Focus of topic Are you being limited to think of topic in certain way? What are you being asked to do with knowledge gathered? How are you being asked to organise ideas What is idea or concept of the assignment (Pittman J.2002) What do I look for when interpreting the assignment task? Assignment tasks are meant to be read more than once. Begin with the obvious aspects: * What is the topic? (Try to summarise it in one - two words.) * Are you being limited to think about this topic in a particular way? (For example, by relating the ideas to a particular case, or workplace or form of management.) * What are you being asked to do with the knowledge that you gather for the assignment? Examples are to discuss, evaluate or critically analyse. What do these words mean? Go to Appendix 1 for a list of these direction words and their definitions. *** How are you being asked to organise your ideas? Sometimes you will be given instructions to write an essay or a report. Do you understand the difference between them? What is the idea or concept (the abstract idea) that underlies the whole assignment? Do you need to explain or define this concept?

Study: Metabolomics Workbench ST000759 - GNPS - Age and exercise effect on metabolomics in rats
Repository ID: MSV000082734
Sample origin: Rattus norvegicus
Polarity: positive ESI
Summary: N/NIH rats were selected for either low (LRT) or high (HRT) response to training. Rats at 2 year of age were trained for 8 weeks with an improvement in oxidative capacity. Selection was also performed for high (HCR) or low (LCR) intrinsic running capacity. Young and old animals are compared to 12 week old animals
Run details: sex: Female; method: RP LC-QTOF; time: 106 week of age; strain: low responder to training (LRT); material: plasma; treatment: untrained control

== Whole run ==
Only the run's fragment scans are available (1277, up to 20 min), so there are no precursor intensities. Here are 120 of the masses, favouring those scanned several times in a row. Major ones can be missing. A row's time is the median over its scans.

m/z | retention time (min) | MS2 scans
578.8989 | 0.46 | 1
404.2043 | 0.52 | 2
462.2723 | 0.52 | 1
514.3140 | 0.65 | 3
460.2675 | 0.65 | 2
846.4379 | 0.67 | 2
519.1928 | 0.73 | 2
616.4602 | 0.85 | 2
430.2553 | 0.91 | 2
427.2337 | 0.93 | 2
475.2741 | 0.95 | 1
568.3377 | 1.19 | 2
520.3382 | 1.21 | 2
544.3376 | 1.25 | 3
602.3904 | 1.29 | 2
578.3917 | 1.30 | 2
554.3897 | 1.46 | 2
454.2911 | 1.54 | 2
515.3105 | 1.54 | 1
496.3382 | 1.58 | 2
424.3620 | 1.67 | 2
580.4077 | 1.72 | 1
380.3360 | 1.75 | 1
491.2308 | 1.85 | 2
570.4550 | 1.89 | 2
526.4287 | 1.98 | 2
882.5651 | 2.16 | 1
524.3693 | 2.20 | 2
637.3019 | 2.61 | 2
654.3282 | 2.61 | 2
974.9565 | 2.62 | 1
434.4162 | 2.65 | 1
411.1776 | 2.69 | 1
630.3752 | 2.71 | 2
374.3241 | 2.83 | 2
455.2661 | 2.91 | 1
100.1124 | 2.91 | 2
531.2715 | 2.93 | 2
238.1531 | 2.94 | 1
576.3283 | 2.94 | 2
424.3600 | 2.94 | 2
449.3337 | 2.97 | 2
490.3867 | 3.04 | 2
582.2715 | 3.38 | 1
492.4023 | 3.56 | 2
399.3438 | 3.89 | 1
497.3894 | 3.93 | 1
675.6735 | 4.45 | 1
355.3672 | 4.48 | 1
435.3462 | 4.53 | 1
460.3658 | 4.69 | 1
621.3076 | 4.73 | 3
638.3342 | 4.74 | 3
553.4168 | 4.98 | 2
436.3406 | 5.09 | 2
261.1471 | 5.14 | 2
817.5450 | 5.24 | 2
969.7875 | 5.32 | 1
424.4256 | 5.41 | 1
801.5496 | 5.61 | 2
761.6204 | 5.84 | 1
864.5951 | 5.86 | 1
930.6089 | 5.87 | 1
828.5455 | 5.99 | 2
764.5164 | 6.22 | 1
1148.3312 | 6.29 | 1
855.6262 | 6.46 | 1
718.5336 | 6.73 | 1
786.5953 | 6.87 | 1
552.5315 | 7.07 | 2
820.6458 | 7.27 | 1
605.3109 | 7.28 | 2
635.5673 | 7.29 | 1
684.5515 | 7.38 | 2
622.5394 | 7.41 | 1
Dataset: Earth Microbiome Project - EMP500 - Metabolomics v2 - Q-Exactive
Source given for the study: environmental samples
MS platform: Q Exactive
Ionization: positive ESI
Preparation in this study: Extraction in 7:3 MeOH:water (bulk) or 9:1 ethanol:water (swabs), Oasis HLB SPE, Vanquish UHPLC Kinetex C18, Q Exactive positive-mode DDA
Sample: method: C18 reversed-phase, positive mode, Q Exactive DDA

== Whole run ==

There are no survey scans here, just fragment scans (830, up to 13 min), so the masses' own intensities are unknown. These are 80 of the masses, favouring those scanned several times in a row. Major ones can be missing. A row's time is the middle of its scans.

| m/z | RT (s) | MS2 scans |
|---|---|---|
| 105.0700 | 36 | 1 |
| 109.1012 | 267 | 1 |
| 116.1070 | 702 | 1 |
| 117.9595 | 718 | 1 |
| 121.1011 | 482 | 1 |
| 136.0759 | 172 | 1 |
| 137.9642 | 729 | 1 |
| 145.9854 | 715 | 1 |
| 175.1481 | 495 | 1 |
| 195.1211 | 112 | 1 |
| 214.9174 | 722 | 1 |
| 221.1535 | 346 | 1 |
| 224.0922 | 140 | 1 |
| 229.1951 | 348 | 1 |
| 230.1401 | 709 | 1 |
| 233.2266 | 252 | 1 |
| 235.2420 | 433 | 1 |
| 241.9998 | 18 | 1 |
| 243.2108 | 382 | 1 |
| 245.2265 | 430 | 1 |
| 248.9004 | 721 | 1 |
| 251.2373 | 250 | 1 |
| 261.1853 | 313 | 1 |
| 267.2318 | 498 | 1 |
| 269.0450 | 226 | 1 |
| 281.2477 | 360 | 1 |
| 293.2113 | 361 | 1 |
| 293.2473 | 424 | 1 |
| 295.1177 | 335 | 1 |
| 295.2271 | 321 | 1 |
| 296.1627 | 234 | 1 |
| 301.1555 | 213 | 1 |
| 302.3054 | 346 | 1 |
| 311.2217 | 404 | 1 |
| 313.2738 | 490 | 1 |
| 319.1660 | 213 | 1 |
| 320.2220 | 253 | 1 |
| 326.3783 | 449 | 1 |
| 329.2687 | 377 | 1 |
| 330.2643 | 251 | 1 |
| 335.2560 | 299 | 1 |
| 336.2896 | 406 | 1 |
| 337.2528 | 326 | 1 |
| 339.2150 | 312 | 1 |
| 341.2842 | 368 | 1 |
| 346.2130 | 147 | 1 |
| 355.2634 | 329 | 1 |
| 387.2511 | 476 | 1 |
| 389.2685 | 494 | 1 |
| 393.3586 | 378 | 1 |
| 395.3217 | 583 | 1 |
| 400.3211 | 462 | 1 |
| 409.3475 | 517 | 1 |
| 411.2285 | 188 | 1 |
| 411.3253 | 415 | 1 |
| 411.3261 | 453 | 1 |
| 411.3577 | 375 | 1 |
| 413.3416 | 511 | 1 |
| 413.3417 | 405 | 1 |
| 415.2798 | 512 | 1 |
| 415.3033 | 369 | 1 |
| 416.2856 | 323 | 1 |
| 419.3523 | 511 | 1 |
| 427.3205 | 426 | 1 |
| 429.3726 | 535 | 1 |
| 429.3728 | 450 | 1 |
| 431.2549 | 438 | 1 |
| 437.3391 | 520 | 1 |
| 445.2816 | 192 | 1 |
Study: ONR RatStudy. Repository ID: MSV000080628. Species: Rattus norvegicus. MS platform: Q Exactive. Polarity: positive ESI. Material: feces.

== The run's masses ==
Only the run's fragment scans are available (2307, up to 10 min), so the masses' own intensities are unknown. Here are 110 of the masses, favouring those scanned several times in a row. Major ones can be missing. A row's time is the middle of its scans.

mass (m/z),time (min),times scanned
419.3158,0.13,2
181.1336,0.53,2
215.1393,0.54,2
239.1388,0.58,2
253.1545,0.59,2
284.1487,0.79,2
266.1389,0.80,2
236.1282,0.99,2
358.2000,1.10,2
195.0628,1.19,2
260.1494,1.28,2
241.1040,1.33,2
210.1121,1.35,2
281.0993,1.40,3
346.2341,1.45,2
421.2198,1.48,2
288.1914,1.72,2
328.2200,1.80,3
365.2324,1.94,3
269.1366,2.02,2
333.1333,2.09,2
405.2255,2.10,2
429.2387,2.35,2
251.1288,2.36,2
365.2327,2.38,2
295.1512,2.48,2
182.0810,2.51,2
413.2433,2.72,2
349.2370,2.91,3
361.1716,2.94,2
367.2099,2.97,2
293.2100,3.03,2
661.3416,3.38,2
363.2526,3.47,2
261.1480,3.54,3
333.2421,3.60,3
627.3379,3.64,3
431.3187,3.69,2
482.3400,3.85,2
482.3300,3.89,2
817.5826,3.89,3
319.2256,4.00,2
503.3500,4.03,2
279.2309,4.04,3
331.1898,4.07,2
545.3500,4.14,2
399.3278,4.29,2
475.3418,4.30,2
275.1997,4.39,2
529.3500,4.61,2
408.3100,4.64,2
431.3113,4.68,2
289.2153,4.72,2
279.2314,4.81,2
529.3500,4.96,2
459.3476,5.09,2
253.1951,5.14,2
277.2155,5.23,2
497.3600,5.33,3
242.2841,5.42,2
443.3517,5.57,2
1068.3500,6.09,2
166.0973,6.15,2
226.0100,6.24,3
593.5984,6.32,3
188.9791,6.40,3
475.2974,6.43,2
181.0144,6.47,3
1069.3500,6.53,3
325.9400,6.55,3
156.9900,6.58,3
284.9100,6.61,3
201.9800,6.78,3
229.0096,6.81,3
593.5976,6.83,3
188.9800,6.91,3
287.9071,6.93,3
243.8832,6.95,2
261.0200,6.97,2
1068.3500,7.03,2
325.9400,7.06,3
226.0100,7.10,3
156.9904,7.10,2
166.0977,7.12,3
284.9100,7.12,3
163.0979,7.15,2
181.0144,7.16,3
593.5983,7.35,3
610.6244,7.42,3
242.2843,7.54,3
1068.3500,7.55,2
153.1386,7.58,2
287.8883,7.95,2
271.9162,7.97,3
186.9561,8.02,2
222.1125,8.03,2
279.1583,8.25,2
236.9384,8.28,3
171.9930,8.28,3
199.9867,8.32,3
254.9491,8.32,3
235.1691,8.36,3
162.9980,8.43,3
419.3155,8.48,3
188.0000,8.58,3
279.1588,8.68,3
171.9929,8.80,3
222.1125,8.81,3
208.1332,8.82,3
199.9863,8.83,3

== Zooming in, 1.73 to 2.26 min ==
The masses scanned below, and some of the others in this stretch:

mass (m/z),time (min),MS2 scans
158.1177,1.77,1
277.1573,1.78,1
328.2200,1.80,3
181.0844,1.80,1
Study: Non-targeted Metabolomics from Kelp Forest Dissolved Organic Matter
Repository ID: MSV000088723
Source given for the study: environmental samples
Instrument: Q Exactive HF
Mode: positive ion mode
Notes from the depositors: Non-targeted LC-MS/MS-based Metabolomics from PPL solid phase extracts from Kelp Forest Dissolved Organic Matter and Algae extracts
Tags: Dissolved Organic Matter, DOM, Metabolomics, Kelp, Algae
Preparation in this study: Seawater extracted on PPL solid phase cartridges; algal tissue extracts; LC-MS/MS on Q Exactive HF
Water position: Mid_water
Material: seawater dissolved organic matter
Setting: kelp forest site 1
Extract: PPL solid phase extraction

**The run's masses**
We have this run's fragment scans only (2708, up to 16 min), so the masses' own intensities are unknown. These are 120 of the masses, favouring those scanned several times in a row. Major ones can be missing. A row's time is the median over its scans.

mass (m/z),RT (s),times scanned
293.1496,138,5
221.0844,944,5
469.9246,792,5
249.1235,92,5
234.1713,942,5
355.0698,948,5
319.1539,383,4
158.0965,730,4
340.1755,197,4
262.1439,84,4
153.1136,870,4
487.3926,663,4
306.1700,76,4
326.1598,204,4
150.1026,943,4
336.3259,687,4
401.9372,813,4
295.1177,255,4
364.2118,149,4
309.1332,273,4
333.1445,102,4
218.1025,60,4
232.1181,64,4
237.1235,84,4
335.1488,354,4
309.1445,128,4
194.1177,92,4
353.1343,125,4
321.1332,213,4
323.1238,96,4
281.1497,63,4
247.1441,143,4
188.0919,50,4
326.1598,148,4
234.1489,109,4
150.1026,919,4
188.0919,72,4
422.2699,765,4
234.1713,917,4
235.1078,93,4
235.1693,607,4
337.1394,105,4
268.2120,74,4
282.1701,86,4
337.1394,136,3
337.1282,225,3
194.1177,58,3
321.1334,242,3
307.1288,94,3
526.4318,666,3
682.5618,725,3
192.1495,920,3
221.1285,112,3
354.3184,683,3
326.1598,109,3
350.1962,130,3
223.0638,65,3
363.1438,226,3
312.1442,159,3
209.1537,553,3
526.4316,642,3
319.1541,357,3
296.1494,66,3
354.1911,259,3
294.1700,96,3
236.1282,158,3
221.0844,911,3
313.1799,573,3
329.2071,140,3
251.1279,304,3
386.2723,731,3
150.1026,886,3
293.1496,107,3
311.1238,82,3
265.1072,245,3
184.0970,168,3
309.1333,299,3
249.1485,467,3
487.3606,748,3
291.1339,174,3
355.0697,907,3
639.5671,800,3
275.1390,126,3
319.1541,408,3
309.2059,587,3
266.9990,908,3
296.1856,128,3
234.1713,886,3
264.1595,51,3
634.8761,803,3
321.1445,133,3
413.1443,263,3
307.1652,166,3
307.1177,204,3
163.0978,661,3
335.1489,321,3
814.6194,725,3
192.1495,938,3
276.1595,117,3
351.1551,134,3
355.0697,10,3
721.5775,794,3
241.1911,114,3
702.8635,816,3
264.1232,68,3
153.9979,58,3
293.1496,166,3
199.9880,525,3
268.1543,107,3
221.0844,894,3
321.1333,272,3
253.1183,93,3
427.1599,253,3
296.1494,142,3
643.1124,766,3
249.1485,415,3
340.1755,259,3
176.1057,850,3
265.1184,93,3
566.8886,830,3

Analysing The Question
In this stage you carefully read and analyse what is meant by the assignment task and the criteria that will be used to mark your essay. This is important because it helps to give you a focus for gathering relevant information.
Bloom’s taxonomy Evaluation Synthesis Analysis Application
Comprehension Knowledge BLOOM'S TAXONOMY Implications for students Evaluation The student is asked to provide qualitative and quantitative judgments about the extent to which material and methods satisfy certain criteria. Synthesis The student is asked to work with pieces, parts or elements and to arrange them in such a way that a pattern or structure is devised that was not clearly there before. Analysis The student is required to indicate how a subject/topic is organised (main point, parts) and how that message is conveyed. Application The student is asked to select an idea, a rule of procedures or generalised method that is appropriate to a situation and apply it correctly. Comprehension The student is required to paraphrase or summarise knowledge accurately without necessarily being able to relate it to other material or see its fullest implications. Knowledge The student is asked to recall appropriate material e.g., specific facts, universal procedures, structures or settings.